Advances in fabric tech and garment design now mean the best women's mountain bike pants (or trousers in the UK) are light weight, comfortable, offer brilliant freedom of movement and keep your legs clean and dry all year round. Here's our round-up of the best options on the market as chosen by our expert reviewers.

Taking their cues from the motocross scene, the best women’s mountain bike pants aim to mix form with functionality. Over the last few years, riding pants have become an increasingly popular alternative to shorts, with many different options on the market.

Apart from the cool DH-inspired aesthetic, a full trouser has some practical benefits – it will keep you warm and relatively dry – especially if partnered with one of the best mountain bike jackets. And if or when you do get covered in slop, you can peel the whole thing off at the end of a ride and take all the mud with it. A long trouser also won’t ride up, snag on the top of kneepads and it also offers a bit of scratch/nettle protection, which is why you can easily wear these all year round. If you don’t want full leg protection, you may want to check out our buyer’s guide to the best women’s mountain bike shorts.

‘View Deal’ links

You will notice that beneath each mountain bike trousers summary is a ‘View Deal’ link. If you click on one of these links then mbr may receive a small amount of money from the retailer should you go to purchase the product from them. Don’t worry, this does not affect the amount you pay.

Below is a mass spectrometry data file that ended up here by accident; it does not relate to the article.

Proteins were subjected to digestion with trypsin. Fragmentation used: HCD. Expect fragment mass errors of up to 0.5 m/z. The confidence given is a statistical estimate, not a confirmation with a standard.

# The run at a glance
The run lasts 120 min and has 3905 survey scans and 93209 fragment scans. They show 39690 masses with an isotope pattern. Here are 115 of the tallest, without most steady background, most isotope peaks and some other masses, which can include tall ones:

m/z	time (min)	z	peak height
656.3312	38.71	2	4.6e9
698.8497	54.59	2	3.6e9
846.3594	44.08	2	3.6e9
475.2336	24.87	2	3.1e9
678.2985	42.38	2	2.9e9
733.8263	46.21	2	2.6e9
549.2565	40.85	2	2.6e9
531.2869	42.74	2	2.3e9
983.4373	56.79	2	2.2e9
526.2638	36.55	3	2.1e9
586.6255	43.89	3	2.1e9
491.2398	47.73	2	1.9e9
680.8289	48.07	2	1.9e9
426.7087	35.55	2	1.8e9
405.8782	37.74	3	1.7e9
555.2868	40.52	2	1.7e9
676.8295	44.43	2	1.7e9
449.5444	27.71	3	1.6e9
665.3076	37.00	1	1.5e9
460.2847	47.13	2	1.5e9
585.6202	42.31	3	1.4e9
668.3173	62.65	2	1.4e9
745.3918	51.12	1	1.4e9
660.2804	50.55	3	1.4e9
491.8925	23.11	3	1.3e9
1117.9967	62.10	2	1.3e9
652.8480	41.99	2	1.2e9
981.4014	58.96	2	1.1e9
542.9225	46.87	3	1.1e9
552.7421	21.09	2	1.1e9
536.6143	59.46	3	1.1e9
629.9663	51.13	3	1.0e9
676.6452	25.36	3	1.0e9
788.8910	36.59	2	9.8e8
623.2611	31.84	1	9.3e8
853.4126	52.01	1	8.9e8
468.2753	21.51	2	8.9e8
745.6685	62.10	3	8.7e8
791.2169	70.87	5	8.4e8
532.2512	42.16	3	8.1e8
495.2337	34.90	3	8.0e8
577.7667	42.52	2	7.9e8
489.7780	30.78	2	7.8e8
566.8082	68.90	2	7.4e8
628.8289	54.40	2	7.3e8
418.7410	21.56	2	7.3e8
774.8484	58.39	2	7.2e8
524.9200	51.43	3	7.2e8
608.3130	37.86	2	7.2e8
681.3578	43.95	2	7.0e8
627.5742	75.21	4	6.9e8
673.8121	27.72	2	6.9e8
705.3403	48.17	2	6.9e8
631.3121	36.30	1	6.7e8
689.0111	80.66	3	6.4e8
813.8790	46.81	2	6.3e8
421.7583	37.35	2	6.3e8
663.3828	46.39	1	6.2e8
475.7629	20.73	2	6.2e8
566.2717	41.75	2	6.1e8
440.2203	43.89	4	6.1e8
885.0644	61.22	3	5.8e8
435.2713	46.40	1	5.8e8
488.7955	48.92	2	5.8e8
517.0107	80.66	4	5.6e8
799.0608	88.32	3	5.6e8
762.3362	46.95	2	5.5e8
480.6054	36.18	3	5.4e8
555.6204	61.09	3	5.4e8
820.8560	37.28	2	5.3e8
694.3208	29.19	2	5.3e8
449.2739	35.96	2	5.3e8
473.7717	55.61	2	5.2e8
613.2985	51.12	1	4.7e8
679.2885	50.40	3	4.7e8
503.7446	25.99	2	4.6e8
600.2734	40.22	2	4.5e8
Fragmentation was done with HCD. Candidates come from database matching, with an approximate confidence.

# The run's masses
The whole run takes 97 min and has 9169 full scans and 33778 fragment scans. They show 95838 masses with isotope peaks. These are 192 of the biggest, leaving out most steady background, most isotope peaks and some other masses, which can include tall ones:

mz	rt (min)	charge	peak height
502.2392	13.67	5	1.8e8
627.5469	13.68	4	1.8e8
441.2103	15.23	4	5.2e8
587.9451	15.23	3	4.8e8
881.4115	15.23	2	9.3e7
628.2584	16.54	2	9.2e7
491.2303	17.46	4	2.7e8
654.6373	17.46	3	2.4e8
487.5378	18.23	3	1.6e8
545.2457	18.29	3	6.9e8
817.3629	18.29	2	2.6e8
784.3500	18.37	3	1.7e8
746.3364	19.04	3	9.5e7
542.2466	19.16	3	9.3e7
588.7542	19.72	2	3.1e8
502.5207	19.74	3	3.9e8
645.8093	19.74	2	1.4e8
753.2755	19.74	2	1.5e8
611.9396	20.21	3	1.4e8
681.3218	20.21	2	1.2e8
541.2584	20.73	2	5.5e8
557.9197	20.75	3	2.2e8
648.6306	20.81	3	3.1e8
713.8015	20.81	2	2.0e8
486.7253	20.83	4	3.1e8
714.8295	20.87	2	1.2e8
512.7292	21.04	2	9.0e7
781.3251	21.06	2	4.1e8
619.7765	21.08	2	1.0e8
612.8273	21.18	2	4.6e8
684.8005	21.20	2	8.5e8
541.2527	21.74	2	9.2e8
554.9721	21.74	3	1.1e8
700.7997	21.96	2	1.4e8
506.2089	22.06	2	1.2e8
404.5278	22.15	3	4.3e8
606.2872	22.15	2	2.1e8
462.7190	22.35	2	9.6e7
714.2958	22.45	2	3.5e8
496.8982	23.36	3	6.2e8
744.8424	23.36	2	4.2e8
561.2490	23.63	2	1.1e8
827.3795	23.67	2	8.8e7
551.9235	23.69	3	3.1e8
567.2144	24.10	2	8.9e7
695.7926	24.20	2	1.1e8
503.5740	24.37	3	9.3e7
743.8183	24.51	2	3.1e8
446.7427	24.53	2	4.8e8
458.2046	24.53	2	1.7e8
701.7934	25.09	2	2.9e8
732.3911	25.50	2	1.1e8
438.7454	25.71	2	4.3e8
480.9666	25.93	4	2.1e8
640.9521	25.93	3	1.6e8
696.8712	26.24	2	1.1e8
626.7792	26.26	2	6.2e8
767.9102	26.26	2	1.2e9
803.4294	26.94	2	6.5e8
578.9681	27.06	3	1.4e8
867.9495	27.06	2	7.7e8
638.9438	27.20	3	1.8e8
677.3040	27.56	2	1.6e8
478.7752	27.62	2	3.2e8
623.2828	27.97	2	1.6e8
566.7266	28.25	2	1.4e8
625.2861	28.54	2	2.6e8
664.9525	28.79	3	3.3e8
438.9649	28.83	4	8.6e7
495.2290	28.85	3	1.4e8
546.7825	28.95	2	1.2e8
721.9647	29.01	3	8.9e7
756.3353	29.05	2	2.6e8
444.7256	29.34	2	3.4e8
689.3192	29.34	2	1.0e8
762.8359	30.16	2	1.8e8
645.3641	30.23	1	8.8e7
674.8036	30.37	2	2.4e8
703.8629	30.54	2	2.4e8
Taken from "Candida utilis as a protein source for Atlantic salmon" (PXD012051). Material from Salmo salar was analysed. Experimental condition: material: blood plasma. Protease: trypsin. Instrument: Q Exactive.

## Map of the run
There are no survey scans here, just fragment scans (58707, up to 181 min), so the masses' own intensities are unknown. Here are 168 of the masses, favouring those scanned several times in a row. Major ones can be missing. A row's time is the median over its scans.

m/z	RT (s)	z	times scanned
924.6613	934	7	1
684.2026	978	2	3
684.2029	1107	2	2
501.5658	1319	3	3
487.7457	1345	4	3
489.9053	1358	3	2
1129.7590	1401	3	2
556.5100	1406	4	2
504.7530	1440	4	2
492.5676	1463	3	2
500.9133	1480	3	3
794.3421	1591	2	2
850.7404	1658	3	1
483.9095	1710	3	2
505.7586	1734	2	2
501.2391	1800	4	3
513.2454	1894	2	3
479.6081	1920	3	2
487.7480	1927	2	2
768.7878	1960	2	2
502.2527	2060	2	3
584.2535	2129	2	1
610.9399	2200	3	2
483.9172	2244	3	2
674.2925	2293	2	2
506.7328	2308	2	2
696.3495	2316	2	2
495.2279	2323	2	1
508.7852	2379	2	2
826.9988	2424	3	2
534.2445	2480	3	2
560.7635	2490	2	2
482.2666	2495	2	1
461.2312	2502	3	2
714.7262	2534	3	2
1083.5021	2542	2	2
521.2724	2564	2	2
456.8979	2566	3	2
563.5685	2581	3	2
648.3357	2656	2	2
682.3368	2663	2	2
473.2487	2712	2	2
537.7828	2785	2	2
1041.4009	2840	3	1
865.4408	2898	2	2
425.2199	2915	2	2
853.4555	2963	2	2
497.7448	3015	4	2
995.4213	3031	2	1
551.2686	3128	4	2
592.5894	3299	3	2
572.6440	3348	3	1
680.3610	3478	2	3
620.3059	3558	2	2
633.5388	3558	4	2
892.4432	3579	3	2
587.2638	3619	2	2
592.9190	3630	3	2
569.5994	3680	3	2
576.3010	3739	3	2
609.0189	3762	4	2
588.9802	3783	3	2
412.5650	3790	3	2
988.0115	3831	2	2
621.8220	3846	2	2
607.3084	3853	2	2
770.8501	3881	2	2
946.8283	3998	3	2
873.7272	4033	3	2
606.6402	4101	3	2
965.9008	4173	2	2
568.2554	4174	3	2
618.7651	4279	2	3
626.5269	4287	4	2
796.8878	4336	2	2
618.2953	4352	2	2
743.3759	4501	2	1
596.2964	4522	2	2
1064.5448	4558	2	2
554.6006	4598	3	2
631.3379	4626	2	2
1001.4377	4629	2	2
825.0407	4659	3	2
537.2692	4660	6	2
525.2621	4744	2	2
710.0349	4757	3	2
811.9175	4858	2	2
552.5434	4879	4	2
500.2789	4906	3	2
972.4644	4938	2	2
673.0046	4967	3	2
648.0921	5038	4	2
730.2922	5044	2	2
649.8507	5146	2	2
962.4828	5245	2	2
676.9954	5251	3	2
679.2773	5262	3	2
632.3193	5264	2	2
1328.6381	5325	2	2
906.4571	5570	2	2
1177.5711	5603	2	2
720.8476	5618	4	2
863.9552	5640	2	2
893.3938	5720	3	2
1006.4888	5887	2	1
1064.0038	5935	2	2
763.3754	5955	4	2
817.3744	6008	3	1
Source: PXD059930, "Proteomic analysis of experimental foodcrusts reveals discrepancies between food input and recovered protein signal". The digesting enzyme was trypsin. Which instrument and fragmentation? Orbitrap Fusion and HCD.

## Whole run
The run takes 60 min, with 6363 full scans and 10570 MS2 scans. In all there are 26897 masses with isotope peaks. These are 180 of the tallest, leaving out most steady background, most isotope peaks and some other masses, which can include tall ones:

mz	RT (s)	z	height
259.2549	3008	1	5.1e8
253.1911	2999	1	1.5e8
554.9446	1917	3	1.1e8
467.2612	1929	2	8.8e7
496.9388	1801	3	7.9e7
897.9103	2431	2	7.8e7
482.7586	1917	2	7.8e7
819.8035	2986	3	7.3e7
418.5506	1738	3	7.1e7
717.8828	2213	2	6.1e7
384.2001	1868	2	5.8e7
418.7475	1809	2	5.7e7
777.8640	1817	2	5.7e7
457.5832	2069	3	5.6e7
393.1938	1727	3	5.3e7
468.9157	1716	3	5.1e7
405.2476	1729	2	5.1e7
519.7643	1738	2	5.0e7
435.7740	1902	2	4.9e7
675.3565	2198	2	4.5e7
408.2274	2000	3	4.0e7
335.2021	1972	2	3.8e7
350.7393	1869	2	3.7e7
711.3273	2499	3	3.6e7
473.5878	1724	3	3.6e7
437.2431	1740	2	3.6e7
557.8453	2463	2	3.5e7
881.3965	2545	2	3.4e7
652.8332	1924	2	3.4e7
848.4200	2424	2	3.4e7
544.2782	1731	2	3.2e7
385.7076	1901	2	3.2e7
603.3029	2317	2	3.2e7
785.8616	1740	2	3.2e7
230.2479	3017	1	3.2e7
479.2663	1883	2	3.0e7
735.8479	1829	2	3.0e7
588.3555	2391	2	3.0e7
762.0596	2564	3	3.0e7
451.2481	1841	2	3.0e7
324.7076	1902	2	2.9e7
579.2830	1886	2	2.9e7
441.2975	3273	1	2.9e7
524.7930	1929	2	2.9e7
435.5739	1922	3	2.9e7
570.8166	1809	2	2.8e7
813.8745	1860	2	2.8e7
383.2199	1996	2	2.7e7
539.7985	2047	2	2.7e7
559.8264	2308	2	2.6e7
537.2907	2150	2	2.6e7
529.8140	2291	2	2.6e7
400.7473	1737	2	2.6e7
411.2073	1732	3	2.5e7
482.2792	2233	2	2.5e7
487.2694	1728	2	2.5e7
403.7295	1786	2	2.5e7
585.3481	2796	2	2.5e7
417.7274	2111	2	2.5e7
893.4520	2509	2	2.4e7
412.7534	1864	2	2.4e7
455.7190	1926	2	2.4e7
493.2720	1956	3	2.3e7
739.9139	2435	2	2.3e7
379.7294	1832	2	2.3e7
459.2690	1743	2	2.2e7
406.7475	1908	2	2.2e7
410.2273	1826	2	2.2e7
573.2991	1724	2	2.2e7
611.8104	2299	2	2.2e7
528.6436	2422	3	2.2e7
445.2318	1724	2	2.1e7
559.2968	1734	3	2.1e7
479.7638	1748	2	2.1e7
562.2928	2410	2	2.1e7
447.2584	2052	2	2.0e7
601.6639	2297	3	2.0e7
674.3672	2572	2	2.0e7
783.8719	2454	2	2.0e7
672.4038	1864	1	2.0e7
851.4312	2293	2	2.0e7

Endura Women’s MT500 Spray Baggy Trouser II

Weight: 459g | Sizes: XS – XXL | Rating: 9/10

Pros: Great fitting winter trouser. Cons: Too hot for sizzling summer days.

You might expect a more relaxed fit with baggy in the title, but don’t be fooled into thinking these are a shapeless offering – far from it. Good on length and well tapered, they have zipped ankle closures, that give you more room in the lower leg should you wish, and help you get them off over shoes. Well shaped around the knees, there are no complaints with any thickness of kneepad run underneath. And up to the waist they have a double popper and zip closure and adjustable Velcro. These are a rugged all-weather pant that still pack a punch on style and features.

Read our full test review of the Endura Womens MT500 Spray Baggy Trouser II

Patagonia Dirt Roamer Storm Pant

Weight: 385g | Sizes: XXS – XL | Rating: 8/10

Pros: Good fit. Excellent fabric fends off splashes but breathes sweat. Cons: Not much stretch to the fabric. Leg length is on the short side. Very expensive.

Patagonia is leading the way in changing how consumer clothing brands behave. So if you’re looking to be more considered in your purchasing while not compromising on performance or quality, the Patagonia Dirt Roamer Storm Pant is a great option.

Read our full test review of the Patagonia Dirt Roamer Storm Pant

Endura Women's MT500 Burner Pant

Endura Women’s MT500 Burner Pant

Endura Women’s MT500 Burner pant

Weight: 475g | Sizes: XS – XXL | Rating: 9/10

Pros: Good value. Comfortable and stretchy. Mild and wild colour options. Zip hip pockets Cons: Velcro waist adjusters could be longer.

If you don’t need as much protection from the elements, look no further than the Endura MT500 Burner pant. With a four-way fabric, it’s light and comfortable enough for all-day pedalling. There is a Durable Water Repellent coating, which will stave off splashes, and a nice tapered cut that’s flattering and keeps the trouser from getting tangled in your chain. Finally, zip pockets are perfect for valuables. All for a great price at under £90.

Read our full test review of the Endura Womens MT500 Burner Pant